Purdue alumna Samantha Busch makes parenthood possible for North Carolina couples
Written by: Rebecca Hoffa, email@example.com
From the mental health effects to the relationship strains it can cause, facing infertility is extremely challenging. While many couples may choose to keep quiet about their struggles, infertility isn’t uncommon. It affects millions of couples around the world, according to the World Health Organization.
Purdue University College of Health and Human Sciences alumna Samantha Busch and her husband, NASCAR driver Kyle Busch, are familiar with the struggles of infertility. The two met when Samantha Busch was a junior at Purdue, married a few years later and eventually decided to start their family. However, after trying on their own for 16-18 months without success, they sought the help of a fertility clinic. After undergoing their first round of in vitro fertilization (IVF), they became pregnant with their son, Brexton.
Personally experiencing IVF caused the two to realize how expensive fertility treatments are, with one round of IVF costing more than $20,000. After experiencing the joy of Brexton, they wanted to give other couples the same feeling by offering grants and resources to those also experiencing infertility.
“There’s nothing like the first time your baby smiles at you or they say ‘mama’ or ‘I love you,’” Samantha Busch said. “I don’t think that finances should stand in the way of someone’s dream of becoming a parent.”
Samantha and Kyle Busch started the Samantha and Kyle Busch Bundle of Joy Fund in 2015 to advocate for infertility awareness, offer resources to couples who are experiencing infertility and provide financial support to couples in their home state of North Carolina to offset the costs of fertility treatments.
“A lot of the people that we’re granting funds to, they’re hard-working individuals,” Samantha Busch said. “They’re firefighters, teachers, police officers, former military. They chose to serve their community, and then when they want to turn around and build their own family, there’s no financial support, so that’s where we step in.”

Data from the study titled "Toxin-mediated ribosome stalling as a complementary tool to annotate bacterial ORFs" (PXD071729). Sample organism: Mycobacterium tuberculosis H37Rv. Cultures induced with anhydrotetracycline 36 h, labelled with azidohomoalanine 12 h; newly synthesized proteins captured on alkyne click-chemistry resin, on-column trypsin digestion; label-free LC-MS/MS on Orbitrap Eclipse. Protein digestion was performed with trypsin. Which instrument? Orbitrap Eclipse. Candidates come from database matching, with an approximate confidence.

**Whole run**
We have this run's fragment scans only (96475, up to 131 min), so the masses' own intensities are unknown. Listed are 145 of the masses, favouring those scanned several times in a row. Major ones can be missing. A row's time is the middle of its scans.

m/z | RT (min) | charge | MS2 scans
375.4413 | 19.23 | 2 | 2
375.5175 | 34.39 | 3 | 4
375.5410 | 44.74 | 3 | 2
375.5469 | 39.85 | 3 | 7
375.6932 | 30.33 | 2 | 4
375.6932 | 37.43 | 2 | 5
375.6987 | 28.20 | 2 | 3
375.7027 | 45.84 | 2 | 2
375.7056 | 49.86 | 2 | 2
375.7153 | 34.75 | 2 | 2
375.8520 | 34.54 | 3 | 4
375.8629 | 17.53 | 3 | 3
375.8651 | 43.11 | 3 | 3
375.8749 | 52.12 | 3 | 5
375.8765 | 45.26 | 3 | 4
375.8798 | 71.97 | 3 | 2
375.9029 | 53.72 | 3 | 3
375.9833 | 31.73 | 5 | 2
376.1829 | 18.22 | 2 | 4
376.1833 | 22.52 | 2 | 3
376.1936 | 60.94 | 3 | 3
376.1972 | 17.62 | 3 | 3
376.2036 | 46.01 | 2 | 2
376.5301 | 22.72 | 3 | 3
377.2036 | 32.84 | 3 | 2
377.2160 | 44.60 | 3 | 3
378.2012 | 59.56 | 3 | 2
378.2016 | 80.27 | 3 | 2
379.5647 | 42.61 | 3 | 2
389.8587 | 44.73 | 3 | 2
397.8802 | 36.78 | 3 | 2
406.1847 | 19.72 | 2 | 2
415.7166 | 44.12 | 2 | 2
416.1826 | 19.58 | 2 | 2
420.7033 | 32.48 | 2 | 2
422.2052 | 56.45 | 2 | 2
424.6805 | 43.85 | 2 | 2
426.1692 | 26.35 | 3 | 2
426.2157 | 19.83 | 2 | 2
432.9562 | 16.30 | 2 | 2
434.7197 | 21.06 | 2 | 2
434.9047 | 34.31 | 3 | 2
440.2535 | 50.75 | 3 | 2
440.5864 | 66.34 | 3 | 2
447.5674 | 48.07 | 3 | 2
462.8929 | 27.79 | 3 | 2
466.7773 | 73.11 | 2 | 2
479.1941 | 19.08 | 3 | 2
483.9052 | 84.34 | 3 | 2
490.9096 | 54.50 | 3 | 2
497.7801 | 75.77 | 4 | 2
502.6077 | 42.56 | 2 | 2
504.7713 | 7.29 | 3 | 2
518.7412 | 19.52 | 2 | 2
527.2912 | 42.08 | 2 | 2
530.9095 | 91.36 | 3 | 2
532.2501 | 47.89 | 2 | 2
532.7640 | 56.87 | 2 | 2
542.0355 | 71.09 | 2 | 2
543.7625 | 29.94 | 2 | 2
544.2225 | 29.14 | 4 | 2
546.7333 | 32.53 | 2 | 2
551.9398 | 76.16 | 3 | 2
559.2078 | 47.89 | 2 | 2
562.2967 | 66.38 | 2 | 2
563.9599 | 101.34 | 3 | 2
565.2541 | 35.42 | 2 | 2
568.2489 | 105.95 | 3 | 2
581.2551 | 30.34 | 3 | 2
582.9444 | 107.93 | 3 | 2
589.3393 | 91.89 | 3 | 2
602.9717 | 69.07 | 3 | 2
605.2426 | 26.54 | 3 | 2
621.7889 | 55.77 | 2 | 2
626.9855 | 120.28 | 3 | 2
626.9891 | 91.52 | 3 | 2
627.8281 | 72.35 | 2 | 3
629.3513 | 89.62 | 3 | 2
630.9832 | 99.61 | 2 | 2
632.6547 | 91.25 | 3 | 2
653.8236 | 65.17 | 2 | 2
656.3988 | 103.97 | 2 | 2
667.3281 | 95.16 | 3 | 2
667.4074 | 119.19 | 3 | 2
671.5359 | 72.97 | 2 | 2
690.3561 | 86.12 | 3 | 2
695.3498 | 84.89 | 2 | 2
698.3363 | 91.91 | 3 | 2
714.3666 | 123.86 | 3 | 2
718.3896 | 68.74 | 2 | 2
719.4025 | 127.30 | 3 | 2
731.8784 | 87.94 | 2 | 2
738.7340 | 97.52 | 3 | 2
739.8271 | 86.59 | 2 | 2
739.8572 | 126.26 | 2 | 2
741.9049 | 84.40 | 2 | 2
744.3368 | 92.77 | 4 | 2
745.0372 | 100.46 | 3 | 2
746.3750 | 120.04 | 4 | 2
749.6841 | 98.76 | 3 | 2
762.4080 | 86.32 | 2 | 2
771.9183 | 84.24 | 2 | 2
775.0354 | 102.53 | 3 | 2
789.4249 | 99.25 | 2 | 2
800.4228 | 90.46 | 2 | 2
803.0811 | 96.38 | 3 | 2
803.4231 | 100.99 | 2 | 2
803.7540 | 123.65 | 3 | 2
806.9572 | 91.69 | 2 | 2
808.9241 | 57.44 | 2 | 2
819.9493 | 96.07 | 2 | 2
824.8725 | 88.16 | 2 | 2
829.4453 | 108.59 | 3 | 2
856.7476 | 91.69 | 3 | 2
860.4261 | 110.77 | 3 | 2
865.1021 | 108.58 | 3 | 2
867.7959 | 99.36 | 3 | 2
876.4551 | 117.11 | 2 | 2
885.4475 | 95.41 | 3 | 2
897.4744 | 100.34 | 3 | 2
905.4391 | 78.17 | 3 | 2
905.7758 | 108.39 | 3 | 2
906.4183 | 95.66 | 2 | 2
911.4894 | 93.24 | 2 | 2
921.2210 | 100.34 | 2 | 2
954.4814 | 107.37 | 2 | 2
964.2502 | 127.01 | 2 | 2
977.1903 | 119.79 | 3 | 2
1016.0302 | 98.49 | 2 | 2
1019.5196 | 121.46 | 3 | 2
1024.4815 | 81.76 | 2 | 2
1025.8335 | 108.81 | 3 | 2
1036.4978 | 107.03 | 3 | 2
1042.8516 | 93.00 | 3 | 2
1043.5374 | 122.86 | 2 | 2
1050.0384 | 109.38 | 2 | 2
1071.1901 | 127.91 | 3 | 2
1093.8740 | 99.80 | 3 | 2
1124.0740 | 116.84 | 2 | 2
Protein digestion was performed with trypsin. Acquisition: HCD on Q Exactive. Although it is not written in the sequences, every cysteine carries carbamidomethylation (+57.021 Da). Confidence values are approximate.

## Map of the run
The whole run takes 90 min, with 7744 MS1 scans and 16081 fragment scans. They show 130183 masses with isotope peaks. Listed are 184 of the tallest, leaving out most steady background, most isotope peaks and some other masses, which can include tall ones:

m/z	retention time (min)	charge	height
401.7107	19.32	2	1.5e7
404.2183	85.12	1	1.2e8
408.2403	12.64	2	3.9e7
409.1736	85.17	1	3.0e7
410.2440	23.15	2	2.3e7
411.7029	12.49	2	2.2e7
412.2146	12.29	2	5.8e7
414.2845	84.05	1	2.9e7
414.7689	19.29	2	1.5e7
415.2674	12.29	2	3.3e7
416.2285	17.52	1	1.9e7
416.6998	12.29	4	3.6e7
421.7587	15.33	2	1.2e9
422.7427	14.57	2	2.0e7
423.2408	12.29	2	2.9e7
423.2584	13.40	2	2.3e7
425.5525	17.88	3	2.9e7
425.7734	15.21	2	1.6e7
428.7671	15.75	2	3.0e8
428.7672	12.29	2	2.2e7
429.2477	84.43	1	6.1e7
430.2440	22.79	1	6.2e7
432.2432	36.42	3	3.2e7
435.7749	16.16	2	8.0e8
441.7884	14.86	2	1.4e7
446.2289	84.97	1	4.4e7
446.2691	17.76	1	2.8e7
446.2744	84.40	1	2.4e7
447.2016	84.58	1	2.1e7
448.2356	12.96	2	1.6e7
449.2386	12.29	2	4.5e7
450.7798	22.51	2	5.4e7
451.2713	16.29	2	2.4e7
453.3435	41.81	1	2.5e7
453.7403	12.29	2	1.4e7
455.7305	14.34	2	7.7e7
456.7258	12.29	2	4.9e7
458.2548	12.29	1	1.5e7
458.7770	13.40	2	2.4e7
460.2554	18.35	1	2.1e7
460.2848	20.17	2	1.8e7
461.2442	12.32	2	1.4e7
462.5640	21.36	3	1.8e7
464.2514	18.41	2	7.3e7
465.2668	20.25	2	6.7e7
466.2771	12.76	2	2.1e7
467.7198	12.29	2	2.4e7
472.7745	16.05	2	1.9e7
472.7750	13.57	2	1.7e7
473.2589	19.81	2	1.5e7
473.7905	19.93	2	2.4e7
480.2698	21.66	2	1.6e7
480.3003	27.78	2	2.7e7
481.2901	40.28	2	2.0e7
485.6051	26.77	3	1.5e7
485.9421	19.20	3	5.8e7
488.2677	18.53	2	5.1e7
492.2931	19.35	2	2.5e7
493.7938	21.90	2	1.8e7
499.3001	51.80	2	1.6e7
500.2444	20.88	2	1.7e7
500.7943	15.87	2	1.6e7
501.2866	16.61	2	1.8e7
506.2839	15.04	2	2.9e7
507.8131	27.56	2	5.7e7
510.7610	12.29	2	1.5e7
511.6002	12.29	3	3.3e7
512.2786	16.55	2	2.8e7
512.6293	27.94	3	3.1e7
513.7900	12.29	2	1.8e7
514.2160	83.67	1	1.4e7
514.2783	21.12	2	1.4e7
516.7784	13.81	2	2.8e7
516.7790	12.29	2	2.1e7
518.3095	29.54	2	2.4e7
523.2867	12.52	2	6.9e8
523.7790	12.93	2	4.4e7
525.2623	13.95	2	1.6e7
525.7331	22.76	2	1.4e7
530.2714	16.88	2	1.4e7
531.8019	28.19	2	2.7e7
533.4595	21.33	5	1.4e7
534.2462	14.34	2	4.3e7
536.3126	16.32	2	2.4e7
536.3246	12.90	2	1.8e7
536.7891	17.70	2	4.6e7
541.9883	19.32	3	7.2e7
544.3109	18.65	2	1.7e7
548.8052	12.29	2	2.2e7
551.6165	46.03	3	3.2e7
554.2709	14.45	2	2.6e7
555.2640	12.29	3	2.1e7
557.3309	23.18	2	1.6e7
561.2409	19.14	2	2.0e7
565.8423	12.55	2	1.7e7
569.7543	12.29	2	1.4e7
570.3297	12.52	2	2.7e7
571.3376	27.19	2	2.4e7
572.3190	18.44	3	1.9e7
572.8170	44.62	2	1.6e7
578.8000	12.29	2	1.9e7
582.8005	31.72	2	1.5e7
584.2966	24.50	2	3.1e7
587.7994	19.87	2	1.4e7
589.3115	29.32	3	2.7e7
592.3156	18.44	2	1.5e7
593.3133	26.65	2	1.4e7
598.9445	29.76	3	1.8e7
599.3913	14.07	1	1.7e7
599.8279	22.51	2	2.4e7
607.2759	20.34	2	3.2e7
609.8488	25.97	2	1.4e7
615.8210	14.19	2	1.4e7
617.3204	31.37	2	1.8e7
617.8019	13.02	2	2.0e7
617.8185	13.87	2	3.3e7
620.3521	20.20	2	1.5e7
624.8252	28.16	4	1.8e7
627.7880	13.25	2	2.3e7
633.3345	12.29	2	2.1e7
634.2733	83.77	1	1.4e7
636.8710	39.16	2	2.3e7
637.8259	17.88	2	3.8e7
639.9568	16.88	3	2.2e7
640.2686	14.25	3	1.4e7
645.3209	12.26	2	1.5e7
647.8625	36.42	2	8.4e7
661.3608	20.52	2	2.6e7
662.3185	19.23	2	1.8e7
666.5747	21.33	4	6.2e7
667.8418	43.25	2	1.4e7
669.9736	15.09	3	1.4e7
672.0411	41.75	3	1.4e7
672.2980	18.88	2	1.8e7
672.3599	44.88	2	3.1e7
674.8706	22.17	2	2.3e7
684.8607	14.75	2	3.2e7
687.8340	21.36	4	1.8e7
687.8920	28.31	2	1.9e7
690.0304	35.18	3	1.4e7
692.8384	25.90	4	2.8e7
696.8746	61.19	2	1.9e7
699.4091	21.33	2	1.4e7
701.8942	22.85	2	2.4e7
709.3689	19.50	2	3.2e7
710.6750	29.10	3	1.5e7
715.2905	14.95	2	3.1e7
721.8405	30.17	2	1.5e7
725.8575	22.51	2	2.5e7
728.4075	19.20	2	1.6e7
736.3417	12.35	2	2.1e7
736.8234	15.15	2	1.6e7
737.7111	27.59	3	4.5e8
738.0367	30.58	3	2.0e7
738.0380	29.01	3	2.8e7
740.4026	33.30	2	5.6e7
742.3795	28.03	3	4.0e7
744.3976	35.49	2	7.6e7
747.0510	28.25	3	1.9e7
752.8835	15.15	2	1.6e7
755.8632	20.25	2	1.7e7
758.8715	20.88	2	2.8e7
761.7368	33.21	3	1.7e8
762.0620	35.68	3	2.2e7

At Purdue, Samantha Busch majored in psychological sciences, which she said has been extremely helpful in directing the Bundle of Joy Fund.
“Psychology really teaches you the standpoint of having empathy, letting people talk about their emotions and working with people through difficult times,” Samantha Busch said. “When you go through something like infertility, that’s so important. Obviously infertility affects you physically, but the mental aspect and the toll that it takes on you — on your relationships, on your marriage — it’s very difficult. I feel like because of that psychology background that I have I’m able to connect with women all over the country and able to help guide them or be a shoulder to lean on in some of their hardest times – whether it’s infertility or miscarriage or whatever it looks like.”
In the years since Brexton was born, Samantha and Kyle Busch endured a miscarriage in 2018, a failed IVF cycle in 2019 and a failed surrogate cycle in 2020. This year, the couple changed clinics and recently experienced another miscarriage. Samantha Busch said it is important to her and her husband to use their hardships to become advocates in the community and normalize conversations about infertility.
“My goal is that nobody feels embarrassed or ashamed to talk about these things,” Samantha Busch said. “It is very personal, and it deals with very personal issues like sex or your body, and sometimes that can be hard to talk about. Our hope is that by talking about it, couples are prepared with the right questions to ask to be advocates for themselves, or they have a better understanding of what the journey is going to look like if they have to go through IVF or surrogacy.”
Samantha Busch released her book, “Fighting Infertility,” in March, which details the couple’s journey through IVF and infertility while also providing advice from therapists and infertility specialists about things such as grieving during a miscarriage or setting relationship boundaries while going through infertility.
In the future, Samantha Busch hopes to expand the reach of the foundation to more clinics in order to help couples outside of North Carolina. She said although the infertility journey has not been easy for her or her husband, she wouldn’t change it because of all the good that has come from it.
“I’m very excited to see how many people have reached out, that they’ve had the same feelings, or they feel like their feelings are validated and heard now,” Samantha Busch said. “I really am just so proud of what this entire infertility community is doing to inspire change and conversation.”